New Americans Campaign comes together for Citizenship Drive in Los Angeles
On Saturday May 4, 2013, nearly 150 immigrants and their families from all over the world trekked to southern Los Angeles County and eagerly waited in line for their chance to take the crucial next step to becoming an American citizen. The huge Inglewood church quickly filled with the sounds of many languages, from Spanish to Vietnamese to Hindi, as volunteers and immigrant service providers smoothly filtered and ushered groups of eligible legal permanent residents through a step by step journey through the naturalization process.
Many of the attending immigrants had been eligible for citizenship for years, but were intimidated by the confusing paperwork, the long struggle to navigate the inefficient system and the expensive $680 application fee.
“I’ve had to wait for so many years to finally apply, but today all of these really helpful people made it much easier than I thought it would be,” said Mr. Mohamedali, a Sudanese immigrant who came to the U.S. to further his education and find more opportunities. “I wish more people would come see this and take this step… and it makes me want to become a volunteer after I’m done.” Mohamedali has lived in California for 24 years and confidently states, “I want to stay in this country for the rest of my life.”
The “Group Processing Workshop” was hosted by dozens of partner members of the national New Americans Campaign (NAC). The workshop is just one example of how the New Americans Campaign is transforming the way aspiring citizens navigate the path to becoming new Americans.
The massive auditorium was turned into a series of stations, taking people through the entire process- from understanding their eligibility, to fully filling out their application with expert help from service providers and attorneys, all the way to getting their photos to attach to the application. And in the end, each applicant was given a set of informational and study materials, including interview practice sheets and a box of English and civics flashcards to enable them to pass the exams required for naturalization.
Over 100 volunteers and staff worked together to provide these comprehensive services in fifteen different languages. They reflected the diversity of the NAC collaboration as well as the diverse immigrant communities in the Los Angeles area.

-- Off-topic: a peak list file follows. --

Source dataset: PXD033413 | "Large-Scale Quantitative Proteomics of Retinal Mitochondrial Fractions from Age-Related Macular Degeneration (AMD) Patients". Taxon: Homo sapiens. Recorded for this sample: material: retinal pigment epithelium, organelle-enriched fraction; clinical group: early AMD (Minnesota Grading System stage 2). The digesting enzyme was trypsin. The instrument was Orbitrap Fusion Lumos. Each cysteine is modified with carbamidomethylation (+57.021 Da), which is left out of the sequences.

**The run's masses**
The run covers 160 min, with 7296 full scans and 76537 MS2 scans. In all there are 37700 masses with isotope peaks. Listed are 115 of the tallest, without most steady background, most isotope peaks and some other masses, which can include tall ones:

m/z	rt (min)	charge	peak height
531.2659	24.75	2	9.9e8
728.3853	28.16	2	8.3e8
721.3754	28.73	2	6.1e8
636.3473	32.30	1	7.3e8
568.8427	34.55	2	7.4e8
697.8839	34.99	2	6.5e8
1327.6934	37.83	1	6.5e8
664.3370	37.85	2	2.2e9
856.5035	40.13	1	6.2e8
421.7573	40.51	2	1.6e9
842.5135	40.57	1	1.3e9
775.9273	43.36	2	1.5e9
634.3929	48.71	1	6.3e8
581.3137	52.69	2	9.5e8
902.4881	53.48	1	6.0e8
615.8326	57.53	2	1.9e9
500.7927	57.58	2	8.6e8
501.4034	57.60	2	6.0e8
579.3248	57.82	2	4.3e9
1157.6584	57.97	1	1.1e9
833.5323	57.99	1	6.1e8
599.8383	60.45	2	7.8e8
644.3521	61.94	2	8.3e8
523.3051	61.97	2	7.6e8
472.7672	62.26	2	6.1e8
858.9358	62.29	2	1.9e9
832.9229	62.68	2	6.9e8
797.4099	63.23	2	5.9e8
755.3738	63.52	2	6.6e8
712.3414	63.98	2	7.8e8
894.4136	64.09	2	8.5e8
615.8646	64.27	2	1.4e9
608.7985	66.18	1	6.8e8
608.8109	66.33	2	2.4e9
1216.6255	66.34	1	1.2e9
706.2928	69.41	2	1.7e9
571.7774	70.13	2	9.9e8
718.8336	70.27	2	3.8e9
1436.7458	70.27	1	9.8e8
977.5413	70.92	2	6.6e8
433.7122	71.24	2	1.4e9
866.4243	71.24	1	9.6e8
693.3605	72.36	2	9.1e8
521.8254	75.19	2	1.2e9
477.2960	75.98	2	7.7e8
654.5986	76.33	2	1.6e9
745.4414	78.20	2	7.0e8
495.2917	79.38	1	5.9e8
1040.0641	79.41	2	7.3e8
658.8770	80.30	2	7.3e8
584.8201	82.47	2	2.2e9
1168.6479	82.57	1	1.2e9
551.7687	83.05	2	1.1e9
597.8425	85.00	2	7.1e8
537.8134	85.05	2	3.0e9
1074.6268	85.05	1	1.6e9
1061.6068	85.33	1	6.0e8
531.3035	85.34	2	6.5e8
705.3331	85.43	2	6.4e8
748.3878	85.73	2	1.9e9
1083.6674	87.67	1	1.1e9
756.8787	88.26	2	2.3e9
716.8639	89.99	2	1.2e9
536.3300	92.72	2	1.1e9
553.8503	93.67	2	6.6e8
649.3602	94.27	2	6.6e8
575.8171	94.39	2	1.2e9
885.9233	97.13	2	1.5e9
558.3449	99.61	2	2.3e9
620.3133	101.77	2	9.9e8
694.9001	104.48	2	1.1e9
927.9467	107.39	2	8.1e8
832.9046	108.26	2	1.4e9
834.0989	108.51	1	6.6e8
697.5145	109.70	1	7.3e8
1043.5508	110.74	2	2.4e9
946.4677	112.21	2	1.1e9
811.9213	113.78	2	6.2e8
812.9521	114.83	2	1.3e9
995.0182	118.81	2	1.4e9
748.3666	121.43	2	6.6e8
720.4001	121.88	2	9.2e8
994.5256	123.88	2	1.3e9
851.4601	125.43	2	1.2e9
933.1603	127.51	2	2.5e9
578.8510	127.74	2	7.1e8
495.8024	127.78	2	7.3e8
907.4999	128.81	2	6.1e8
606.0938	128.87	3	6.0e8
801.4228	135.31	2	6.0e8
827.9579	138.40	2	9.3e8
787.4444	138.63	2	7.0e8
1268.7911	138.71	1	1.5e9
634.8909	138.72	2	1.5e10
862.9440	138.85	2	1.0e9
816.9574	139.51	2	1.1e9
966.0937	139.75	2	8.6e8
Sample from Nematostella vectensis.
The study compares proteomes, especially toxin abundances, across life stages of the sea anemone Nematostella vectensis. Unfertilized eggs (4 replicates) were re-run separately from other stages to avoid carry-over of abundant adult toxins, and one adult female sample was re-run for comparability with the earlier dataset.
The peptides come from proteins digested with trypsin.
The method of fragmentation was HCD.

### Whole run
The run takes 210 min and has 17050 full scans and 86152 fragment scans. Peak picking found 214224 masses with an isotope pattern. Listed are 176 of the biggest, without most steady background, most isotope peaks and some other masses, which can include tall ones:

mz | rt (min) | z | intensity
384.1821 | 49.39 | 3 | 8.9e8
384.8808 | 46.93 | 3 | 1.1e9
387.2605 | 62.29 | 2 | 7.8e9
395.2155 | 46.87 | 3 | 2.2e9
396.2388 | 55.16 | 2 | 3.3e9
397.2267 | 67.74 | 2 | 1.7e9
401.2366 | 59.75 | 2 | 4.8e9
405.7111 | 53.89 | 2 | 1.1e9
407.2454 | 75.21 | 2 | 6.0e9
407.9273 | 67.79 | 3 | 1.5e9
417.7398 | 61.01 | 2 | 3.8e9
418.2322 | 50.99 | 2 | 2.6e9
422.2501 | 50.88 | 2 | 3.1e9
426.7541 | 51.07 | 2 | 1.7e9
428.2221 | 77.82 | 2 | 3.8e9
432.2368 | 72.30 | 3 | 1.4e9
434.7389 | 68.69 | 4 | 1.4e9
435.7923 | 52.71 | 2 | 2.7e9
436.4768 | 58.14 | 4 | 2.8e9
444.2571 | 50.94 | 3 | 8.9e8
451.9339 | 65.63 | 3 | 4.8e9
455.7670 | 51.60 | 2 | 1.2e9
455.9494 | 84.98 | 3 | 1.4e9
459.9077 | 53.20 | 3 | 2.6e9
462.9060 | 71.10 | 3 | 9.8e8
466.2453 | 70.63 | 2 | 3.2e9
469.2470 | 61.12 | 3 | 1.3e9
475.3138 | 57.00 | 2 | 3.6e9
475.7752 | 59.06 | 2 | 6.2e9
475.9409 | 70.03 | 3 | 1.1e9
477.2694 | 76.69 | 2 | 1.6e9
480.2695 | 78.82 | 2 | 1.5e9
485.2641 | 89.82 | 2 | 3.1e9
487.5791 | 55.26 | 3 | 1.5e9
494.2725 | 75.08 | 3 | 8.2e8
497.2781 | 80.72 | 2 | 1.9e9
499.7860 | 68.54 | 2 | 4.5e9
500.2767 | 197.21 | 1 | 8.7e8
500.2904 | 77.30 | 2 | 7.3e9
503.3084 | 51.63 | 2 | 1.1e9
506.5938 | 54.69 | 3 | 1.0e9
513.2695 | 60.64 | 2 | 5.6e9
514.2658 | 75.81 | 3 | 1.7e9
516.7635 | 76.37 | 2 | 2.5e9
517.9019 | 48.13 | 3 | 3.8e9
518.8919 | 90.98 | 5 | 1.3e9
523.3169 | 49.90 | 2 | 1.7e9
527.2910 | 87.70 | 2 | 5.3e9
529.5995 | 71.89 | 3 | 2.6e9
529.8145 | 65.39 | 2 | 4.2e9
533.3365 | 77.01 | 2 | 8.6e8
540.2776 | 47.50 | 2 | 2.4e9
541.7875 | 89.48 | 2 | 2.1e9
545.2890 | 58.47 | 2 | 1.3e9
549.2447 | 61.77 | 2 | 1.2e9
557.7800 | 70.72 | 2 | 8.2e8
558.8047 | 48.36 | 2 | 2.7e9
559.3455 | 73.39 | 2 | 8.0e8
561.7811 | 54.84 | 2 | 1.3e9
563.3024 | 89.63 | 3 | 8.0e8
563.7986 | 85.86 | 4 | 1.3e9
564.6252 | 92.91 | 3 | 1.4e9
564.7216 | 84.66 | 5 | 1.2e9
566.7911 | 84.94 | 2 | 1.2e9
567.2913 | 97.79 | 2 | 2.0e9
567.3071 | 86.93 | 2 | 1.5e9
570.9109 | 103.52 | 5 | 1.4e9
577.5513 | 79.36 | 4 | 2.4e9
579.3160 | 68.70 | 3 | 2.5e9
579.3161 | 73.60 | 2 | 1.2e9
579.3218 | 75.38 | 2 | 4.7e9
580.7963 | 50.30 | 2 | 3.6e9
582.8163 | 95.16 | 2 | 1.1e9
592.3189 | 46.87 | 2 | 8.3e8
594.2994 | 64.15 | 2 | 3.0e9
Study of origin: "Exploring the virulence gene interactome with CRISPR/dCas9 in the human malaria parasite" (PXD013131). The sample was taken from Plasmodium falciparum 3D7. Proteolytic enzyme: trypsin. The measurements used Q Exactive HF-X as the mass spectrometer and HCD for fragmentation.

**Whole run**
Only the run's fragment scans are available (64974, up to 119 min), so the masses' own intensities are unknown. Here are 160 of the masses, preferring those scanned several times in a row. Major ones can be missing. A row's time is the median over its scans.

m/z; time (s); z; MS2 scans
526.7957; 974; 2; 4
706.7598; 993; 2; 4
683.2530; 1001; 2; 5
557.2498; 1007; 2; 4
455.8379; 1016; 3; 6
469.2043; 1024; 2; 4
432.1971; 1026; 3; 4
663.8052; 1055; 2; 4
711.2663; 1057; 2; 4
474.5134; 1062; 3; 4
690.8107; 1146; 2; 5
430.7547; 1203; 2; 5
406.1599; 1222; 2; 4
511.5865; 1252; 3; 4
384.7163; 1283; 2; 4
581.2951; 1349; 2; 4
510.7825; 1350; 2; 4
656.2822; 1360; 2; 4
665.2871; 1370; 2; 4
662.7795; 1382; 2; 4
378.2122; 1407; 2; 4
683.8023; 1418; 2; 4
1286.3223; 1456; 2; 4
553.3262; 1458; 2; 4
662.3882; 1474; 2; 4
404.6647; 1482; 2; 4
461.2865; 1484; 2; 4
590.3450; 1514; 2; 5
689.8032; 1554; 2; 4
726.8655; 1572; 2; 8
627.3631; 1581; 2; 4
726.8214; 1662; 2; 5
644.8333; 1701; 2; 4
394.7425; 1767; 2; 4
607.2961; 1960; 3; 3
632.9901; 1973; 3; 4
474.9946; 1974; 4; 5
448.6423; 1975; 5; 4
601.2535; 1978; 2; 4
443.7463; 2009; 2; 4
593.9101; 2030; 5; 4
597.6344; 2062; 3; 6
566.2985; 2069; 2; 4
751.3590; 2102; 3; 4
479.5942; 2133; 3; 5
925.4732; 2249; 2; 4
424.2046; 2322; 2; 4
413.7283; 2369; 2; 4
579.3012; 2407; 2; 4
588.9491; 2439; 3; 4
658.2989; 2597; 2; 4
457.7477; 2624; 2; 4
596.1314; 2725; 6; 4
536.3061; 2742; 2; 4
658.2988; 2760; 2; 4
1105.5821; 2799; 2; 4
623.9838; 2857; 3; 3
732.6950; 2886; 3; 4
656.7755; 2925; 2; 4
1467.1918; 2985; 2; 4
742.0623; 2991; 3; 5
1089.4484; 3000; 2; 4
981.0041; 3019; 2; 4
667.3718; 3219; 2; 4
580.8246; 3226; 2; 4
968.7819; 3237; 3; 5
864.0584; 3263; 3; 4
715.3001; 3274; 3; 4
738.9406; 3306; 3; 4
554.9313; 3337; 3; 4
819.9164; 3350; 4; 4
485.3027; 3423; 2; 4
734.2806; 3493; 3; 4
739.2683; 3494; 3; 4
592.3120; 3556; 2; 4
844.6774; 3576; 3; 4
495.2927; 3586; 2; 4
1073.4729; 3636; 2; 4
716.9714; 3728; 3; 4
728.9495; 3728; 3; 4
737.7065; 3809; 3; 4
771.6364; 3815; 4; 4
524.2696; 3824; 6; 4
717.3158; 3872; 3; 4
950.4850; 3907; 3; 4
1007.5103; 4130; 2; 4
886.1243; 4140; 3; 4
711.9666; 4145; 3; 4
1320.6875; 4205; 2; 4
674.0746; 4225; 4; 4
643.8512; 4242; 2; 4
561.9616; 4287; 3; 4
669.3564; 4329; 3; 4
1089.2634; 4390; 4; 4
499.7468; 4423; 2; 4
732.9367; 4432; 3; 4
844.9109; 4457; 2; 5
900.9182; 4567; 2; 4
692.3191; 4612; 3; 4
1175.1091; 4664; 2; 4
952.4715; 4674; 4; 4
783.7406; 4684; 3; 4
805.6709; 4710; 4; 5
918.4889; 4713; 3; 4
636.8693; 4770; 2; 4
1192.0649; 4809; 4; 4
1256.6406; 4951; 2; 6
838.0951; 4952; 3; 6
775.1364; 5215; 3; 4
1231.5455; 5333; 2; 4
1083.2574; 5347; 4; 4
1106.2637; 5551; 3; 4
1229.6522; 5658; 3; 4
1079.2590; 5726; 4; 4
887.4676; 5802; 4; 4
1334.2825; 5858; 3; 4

"On a warm Saturday, I was humbled to see the nearly 150 immigrants, who waited many years, take the first step on the path to citizenship by attending the New Americans Campaign mega naturalization workshop held at Faithful Central Bible Church in Los Angeles," Rommel Calderwood, CLINIC's Project Coordinator for the New Americans Campaign said. "The workshop provided a platform for these men, women and their families, who were assisted by over 100 naturalization experts from around the country, to achieve this important milestone in their life and become integral members of American society."
The partner groups came to LA from all over the country for the annual New Americans Campaign conference, an impressive gathering of the nation’s leading immigration and citizenship experts and organizations. Together we work to transform the way aspiring citizens navigate the path to becoming new Americans, by improving the system of naturalization assistance. Read more about this groundbreaking national network atwww.newamericanscampaign.org.
Eric Cohen is executive director of the Immigrant Legal Resource Center, which leads the New Americans Campaign, a bi-partisan national network of legal-service providers, faith-based organizations, businesses, foundations and community leaders working to modernize and streamline access to naturalization services.